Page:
Euro, Sterling May Be Destroyed Zimbabwe-Style
Private investment advisor Martin Hennecke warned this morning that the endless printing of money to bail out collapsing banks would lead to hyperinflation and the Zimbabwe-style destruction of the dollar, euro and sterling.
Asked by CNBC how the three currencies could be destroyed, Hennecke, senior manager of private clients at Tyche, highlighted the collapse of Iceland's banks.
"They have a lot of external debt in other currencies so they wouldn't be able to print up more of their own currency - meaning hyperinflation to get out of their debt - but the UK, the U.S. and the rest of Europe could do it....this is the first step down the road to hyperinflation," said Hennecke.
Noting that there was a gold rush and panic buying taking place while gold dealers worldwide had to close their doors, Hennecke agreed that gold prices would explode as hyperinflation crept up, and said that relatively modest overall price rises in the precious metal were partly a result of deleveraging as well as, "manipulation as the central bankers and the politicians don't want you to panic out of their debt and go into gold."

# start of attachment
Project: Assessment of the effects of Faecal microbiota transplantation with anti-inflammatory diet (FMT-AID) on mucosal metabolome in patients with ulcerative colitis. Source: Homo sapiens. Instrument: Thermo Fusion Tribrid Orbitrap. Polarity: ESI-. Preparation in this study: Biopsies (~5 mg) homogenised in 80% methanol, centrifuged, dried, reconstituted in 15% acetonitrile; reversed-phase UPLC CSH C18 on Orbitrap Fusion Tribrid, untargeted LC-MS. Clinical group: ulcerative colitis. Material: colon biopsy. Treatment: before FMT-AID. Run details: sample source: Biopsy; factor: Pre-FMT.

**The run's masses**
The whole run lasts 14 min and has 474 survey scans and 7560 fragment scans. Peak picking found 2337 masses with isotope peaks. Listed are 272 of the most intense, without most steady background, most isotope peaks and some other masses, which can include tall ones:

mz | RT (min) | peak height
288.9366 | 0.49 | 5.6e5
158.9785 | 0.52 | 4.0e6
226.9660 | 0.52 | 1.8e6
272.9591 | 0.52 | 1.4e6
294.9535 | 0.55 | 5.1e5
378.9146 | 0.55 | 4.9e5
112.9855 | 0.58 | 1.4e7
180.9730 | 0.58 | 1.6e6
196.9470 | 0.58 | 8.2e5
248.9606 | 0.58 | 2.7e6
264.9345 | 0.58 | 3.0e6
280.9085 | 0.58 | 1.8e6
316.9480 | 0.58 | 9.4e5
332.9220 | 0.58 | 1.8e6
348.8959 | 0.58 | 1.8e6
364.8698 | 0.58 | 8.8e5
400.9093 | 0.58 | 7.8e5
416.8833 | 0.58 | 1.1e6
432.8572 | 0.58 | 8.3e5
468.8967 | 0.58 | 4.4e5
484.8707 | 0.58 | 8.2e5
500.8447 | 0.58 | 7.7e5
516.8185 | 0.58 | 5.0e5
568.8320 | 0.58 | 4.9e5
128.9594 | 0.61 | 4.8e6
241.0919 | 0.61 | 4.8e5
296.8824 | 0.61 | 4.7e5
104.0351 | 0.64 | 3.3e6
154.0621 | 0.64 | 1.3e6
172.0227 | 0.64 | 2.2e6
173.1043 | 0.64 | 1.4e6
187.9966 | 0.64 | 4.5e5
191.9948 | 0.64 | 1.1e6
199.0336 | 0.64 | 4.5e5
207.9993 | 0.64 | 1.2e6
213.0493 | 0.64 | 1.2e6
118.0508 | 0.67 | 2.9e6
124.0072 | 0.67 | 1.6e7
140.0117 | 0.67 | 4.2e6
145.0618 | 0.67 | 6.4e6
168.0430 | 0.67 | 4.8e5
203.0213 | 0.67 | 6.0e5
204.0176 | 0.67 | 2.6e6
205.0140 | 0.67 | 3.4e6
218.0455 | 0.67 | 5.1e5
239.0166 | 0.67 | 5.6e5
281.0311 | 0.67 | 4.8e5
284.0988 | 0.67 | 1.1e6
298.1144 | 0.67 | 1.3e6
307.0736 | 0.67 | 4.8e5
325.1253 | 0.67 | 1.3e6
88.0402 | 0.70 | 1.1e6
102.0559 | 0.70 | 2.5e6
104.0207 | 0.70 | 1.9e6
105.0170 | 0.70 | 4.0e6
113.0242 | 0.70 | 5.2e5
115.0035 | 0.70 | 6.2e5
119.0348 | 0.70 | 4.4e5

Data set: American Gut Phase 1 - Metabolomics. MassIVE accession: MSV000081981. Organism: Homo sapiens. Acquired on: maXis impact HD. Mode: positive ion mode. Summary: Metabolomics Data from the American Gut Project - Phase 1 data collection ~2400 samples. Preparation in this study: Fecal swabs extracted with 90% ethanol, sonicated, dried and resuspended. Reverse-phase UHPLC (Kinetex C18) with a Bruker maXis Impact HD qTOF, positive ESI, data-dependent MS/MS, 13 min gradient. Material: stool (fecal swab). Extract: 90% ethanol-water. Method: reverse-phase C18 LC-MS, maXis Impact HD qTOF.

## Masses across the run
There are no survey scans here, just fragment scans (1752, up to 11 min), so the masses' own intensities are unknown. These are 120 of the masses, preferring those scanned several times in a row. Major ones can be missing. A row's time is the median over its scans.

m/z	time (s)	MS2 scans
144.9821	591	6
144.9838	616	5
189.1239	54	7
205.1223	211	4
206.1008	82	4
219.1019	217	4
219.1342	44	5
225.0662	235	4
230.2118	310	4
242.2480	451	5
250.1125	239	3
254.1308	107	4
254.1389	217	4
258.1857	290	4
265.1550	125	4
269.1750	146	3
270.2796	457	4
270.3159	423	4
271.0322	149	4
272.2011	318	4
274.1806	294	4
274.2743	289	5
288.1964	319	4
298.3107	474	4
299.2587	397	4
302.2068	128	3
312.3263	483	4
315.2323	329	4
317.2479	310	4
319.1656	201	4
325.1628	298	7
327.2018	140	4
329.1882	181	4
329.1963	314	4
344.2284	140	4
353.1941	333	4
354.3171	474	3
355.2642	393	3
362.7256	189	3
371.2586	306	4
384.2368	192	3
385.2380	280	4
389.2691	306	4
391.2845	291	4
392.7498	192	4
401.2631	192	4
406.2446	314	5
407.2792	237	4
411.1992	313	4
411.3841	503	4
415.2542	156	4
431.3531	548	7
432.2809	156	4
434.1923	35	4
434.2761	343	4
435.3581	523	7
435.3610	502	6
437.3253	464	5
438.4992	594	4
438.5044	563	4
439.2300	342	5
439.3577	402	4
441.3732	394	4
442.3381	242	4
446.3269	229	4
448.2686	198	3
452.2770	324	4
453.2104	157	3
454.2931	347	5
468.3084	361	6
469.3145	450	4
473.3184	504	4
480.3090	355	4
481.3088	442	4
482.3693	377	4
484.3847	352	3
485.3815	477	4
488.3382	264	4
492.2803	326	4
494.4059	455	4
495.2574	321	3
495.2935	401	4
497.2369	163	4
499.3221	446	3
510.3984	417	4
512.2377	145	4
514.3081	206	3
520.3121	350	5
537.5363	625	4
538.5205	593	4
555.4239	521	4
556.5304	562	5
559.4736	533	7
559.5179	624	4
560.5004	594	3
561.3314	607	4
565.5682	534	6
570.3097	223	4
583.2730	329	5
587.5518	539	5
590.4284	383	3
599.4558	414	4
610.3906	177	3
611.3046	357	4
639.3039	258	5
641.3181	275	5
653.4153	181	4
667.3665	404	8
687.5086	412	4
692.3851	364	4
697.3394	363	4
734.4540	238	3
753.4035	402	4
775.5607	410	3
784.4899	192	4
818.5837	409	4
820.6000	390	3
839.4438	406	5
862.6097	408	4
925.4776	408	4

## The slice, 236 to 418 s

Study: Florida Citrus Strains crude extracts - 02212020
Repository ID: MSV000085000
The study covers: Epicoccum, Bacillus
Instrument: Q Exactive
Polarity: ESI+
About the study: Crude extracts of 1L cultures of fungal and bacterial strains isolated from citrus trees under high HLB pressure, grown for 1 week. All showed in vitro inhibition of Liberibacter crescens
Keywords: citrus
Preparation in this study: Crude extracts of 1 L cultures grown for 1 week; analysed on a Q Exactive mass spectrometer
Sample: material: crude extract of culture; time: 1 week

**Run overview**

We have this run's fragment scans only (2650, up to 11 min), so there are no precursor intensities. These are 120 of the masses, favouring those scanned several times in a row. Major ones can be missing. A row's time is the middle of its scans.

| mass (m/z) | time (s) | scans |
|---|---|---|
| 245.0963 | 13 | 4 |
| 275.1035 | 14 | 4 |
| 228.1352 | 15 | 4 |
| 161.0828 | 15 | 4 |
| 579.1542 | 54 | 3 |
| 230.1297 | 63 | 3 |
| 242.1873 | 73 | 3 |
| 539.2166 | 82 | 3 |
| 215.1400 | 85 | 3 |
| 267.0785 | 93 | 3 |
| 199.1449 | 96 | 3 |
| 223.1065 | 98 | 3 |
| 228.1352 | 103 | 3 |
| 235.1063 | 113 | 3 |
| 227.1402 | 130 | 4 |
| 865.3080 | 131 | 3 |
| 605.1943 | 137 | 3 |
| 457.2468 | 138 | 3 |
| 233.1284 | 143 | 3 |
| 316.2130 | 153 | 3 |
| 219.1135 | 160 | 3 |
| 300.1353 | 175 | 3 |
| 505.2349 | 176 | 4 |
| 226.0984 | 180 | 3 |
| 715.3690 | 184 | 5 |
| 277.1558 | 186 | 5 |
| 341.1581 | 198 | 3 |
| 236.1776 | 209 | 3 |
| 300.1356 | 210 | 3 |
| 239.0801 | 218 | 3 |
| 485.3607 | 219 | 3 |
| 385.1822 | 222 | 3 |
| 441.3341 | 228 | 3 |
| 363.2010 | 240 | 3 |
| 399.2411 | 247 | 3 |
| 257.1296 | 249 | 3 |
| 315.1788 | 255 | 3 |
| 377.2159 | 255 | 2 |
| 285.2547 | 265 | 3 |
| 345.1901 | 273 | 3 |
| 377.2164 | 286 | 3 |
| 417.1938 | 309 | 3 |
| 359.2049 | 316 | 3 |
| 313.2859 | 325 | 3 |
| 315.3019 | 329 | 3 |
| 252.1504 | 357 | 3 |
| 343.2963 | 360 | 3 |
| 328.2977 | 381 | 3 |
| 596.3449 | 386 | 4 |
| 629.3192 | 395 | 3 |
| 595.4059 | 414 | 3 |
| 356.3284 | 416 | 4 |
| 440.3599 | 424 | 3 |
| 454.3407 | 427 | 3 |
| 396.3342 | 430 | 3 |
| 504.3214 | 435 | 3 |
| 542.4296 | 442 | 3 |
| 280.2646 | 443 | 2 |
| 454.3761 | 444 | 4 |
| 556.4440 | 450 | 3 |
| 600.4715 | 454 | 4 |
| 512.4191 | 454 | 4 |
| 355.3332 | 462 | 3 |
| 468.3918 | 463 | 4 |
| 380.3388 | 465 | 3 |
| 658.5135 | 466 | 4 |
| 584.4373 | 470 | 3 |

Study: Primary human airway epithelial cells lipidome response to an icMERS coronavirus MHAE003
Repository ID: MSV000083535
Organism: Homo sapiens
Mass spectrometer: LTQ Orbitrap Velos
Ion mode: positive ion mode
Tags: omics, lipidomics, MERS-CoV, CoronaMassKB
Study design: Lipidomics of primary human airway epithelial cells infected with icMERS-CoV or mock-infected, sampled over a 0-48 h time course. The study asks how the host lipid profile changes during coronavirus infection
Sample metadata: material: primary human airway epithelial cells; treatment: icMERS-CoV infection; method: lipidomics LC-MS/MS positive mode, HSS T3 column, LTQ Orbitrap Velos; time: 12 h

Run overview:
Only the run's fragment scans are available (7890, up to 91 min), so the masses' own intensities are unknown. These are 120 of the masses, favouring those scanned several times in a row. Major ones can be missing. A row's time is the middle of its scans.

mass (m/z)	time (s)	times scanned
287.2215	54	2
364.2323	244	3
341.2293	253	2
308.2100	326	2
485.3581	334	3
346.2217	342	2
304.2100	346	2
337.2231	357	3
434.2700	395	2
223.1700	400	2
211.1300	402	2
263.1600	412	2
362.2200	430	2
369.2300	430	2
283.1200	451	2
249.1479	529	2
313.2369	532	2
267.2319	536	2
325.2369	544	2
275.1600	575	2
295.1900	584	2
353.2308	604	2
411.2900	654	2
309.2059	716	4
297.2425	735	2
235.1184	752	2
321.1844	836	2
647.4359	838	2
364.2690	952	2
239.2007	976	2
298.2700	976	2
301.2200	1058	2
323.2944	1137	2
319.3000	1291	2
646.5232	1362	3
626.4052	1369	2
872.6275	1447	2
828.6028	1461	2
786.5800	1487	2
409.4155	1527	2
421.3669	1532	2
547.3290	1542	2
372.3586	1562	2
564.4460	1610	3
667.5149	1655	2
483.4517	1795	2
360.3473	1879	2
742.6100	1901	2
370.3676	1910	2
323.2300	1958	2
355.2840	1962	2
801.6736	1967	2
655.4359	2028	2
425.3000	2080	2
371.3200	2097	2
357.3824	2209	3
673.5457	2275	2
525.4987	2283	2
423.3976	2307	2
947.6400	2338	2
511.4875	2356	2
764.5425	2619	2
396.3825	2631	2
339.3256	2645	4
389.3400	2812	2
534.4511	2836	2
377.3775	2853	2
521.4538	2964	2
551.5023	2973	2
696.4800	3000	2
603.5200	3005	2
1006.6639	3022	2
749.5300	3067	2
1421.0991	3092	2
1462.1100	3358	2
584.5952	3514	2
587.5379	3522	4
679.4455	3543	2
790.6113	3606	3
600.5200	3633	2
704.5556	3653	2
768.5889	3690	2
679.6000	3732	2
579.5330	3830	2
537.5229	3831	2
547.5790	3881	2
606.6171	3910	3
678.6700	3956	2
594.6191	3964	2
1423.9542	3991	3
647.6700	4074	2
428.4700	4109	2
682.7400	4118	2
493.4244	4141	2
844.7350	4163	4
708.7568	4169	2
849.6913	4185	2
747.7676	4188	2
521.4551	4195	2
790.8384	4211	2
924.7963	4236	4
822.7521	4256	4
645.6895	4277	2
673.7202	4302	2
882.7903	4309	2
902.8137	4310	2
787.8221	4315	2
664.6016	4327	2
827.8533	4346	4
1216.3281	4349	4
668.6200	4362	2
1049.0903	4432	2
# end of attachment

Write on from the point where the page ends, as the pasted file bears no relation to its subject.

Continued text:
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Hennecke dismissed the new rescue plans announced over the weekend as merely new taxpayer funded money being printed up and thrown at the problem, which will lead to accelerated inflation.
Asked if he believed whether the Euro and the U.S. dollar could go the way of the Zimbabwean dollar, which has suffered annual inflation of over 200 million per cent over the last few years, Hennecke responded, "Actually it's interesting to know that the world's leading standard rating agency Standard and Poor has predicted that all the major western governments are heading towards default on their sovereign bonds - that was predicted way before the crisis even started and now with tax revenues drying up and much much more money needed for these bailouts and privatizations of the banks to prevent a bank run, clearly that is likely to be happening earlier (rather) than later."
"Most investors are saying cash is the safest thing but it might just turn around with cash being one of the highest risk investments if this inflation accelerates," Hennecke concluded.
Early last month, before the collapse of Lehman Brothers and the announcement of the $700 billion bailout package, Hennecke warned that the U.S. and Europe were both heading for depression and that the U.S. would eventually be forced to announce national bankruptcy.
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